According to the Boston Globe, the CEO of the nonprofit Blue Cross Blue Shield of Massachusetts is going to get a retirement package worth $8.6 million after only six years on the job. From the Boston Globe:

Cleve L. Killingsworth, who abruptly resigned last March as chief executive of the nonprofit Blue Cross Blue Shield of Massachusetts, collected $8.6 million in compensation from the state’s largest health insurer in 2010.

[...]

The $8.6 million that Killingsworth, 58, took with him is a combination of the $273,040 salary he received for his 2 1/2 months at the insurer last year; a $922,480 bonus for his work in 2009; and $7.4 million in additional compensation, according to the regulatory filing. That additional money represents the severance and retirement payments that accrued over his six years at Blue Cross, including almost five years as chief executive. Much of the retirement pay had been reported previously.

With around 3 million members this pay package is effectively adding three dollars to the premiums of every individual covered.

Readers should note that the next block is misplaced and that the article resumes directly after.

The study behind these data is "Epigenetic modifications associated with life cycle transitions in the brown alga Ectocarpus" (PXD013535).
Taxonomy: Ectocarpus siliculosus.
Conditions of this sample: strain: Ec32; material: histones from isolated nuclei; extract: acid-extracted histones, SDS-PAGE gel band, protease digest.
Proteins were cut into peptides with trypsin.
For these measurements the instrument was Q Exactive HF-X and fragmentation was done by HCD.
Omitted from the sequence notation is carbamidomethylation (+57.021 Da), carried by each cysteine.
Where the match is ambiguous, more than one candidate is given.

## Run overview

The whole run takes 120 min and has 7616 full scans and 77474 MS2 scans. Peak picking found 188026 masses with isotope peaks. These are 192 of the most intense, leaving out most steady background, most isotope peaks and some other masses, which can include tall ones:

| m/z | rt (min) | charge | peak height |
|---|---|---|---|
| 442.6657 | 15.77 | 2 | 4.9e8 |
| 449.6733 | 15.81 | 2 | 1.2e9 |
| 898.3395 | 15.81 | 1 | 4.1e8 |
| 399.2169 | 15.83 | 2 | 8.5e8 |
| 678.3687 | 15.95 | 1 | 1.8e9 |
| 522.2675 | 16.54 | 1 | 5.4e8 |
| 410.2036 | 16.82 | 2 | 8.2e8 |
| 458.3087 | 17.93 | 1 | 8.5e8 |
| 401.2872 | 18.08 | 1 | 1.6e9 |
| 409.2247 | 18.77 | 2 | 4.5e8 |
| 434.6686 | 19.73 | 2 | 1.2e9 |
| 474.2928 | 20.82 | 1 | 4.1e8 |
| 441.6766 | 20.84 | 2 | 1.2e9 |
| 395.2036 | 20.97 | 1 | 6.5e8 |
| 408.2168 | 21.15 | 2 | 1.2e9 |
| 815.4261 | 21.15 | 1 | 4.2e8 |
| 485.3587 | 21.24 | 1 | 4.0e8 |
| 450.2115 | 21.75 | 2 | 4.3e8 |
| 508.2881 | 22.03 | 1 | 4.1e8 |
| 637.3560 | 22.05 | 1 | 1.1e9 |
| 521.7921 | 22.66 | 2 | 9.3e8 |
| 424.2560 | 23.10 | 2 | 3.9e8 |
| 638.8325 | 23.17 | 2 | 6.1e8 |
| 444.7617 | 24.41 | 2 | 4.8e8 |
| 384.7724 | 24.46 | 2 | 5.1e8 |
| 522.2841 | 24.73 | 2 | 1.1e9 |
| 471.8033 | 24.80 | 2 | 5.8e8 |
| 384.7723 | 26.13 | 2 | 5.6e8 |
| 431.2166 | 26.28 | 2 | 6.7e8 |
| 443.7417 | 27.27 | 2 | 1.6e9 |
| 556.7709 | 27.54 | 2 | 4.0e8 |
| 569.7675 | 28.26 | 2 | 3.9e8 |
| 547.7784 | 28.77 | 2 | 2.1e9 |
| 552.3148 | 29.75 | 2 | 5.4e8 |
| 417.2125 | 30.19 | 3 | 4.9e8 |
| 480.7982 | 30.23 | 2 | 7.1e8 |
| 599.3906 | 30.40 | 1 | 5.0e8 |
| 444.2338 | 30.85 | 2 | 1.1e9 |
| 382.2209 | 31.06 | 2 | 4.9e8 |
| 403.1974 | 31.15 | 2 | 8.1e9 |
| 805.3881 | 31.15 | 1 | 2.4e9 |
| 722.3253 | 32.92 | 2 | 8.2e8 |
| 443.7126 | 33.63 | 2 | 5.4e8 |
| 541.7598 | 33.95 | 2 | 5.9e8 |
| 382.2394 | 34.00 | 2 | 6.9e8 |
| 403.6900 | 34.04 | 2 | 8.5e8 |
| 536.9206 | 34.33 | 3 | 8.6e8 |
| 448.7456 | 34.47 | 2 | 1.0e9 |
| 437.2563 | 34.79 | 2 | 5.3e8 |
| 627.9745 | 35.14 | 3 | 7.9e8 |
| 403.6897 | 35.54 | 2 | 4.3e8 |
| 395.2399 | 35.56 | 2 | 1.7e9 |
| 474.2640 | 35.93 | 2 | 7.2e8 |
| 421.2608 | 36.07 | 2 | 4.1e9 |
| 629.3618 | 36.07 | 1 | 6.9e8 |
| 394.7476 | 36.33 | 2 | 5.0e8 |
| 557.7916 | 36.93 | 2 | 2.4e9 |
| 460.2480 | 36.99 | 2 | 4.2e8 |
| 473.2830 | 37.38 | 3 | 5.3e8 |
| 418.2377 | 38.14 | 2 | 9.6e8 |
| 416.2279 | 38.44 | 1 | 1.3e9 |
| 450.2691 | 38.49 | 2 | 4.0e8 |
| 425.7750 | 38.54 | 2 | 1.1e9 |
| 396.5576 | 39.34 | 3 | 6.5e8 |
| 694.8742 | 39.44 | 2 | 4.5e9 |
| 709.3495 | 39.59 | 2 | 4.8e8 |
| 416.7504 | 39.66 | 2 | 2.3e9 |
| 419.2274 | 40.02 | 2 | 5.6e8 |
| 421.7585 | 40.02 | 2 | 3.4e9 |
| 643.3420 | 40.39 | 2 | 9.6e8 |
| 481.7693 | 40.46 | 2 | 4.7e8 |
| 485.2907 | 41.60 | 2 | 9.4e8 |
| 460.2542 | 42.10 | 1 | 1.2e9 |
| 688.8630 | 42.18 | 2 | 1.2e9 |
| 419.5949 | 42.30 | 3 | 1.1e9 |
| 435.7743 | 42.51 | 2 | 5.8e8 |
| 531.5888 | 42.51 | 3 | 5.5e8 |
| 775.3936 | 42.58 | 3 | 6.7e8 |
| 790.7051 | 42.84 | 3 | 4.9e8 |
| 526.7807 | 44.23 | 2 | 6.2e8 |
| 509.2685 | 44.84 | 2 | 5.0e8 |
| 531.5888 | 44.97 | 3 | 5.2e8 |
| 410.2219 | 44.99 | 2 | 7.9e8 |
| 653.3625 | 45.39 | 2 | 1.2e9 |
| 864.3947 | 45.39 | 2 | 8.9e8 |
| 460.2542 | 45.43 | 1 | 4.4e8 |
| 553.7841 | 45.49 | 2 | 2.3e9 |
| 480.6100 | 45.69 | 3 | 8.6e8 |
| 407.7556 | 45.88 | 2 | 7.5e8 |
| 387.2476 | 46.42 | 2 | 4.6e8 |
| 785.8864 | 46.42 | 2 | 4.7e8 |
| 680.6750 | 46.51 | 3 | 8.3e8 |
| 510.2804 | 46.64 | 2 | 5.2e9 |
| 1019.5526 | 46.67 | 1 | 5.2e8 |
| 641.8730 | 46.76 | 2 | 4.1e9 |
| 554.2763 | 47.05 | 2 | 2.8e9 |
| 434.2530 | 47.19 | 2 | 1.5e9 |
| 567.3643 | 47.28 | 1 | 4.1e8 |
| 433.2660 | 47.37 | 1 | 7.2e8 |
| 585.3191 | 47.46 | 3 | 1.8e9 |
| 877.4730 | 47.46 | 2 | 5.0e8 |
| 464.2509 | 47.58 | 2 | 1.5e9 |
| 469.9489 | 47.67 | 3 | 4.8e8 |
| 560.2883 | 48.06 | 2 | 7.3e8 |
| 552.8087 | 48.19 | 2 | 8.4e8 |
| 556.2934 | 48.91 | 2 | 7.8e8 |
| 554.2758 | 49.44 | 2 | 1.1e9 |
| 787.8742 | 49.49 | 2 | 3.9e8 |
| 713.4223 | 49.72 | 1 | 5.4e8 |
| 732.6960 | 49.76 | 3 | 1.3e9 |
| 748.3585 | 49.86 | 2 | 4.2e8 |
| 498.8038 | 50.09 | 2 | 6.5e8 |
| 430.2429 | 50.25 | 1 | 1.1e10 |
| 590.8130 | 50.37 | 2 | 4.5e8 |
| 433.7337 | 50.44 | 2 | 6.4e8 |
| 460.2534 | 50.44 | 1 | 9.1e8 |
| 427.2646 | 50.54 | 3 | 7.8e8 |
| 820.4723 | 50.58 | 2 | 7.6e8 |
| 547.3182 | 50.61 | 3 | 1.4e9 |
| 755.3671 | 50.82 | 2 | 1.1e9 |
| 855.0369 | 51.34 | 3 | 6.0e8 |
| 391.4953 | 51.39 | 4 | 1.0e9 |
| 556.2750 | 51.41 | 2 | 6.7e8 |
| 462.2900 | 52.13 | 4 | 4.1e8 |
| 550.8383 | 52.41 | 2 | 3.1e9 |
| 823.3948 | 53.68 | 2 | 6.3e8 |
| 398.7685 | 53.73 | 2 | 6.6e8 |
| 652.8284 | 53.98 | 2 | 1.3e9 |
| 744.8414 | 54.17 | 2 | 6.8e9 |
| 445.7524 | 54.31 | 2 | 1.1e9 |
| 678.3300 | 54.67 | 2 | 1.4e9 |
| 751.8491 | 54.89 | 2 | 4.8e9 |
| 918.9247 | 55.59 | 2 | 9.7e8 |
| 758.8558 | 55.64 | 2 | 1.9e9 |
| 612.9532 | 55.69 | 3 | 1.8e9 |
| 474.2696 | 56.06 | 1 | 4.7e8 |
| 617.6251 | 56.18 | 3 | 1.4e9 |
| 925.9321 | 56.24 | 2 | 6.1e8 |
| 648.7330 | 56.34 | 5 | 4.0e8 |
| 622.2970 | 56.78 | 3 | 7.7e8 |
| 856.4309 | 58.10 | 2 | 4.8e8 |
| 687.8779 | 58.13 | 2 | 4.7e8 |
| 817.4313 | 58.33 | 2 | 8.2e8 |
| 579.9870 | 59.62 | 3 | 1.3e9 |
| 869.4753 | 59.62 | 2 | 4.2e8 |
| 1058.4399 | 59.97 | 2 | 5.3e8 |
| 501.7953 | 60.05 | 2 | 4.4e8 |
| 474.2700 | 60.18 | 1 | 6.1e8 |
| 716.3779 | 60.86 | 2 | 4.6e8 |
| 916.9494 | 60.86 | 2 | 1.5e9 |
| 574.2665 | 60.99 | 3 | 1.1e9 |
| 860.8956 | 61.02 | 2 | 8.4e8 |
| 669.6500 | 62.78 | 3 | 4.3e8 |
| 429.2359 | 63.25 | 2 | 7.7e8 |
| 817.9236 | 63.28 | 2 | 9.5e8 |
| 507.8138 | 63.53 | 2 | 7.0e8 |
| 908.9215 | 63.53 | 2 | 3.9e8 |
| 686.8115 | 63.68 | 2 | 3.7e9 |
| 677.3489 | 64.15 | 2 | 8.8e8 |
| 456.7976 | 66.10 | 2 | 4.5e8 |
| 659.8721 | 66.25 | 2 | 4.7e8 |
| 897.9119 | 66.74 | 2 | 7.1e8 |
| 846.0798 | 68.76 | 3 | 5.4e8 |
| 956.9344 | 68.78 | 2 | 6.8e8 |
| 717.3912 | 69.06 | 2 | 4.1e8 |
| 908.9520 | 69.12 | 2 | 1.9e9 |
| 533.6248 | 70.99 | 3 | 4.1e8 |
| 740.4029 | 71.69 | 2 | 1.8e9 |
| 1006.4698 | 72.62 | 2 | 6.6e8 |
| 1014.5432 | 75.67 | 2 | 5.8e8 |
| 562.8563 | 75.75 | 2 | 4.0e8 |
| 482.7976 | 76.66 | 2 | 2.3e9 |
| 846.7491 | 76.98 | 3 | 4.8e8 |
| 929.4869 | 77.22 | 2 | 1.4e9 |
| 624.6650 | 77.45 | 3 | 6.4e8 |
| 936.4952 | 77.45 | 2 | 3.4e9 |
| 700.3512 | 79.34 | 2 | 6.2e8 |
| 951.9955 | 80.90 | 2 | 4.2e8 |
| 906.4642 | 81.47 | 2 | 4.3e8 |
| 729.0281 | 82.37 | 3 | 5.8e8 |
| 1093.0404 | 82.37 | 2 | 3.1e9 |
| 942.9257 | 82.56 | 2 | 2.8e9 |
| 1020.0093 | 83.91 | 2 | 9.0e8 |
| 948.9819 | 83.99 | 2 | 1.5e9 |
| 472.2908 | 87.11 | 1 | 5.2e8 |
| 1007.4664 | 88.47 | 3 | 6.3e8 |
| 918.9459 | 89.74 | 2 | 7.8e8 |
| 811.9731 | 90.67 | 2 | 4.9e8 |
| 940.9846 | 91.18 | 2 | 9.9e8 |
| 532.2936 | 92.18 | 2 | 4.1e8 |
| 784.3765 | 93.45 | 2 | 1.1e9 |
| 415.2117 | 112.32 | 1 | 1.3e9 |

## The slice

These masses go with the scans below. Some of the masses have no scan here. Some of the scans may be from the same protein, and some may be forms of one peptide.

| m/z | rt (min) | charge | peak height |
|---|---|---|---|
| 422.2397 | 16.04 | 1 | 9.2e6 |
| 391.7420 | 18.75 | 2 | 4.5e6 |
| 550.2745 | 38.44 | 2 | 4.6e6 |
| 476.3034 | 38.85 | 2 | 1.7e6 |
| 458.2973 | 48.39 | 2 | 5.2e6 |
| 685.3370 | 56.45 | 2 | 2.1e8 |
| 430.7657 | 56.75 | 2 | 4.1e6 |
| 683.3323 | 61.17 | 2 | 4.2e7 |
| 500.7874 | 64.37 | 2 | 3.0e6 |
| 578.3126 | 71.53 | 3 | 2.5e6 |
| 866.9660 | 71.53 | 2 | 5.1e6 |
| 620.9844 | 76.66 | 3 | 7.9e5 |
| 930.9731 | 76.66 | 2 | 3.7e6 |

Or to put it another way, an average family health insurance policy in Massachusetts cost about $15,000 a year. This means to cover the cost of his severance package, it will take all the premiums paid for 573 families for an entire year. By comparison, the Secretary of HHS, which runs Medicare, has a salary of roughly $200,000 a year.

Of course, this is 8.6 million good reasons why the insurance companies spend so much fighting a public option that would give people the option of a government-run plan that would be roughly 25 percent more cost-effective and wouldn’t waste our premiums on massive CEO pay.

As a country, we don’t have a health care cost problem or a deficit problem. We have a political corruption problem that simply manifests itself in politicians who write laws that allow health care companies to greatly overcharge American consumers and the government.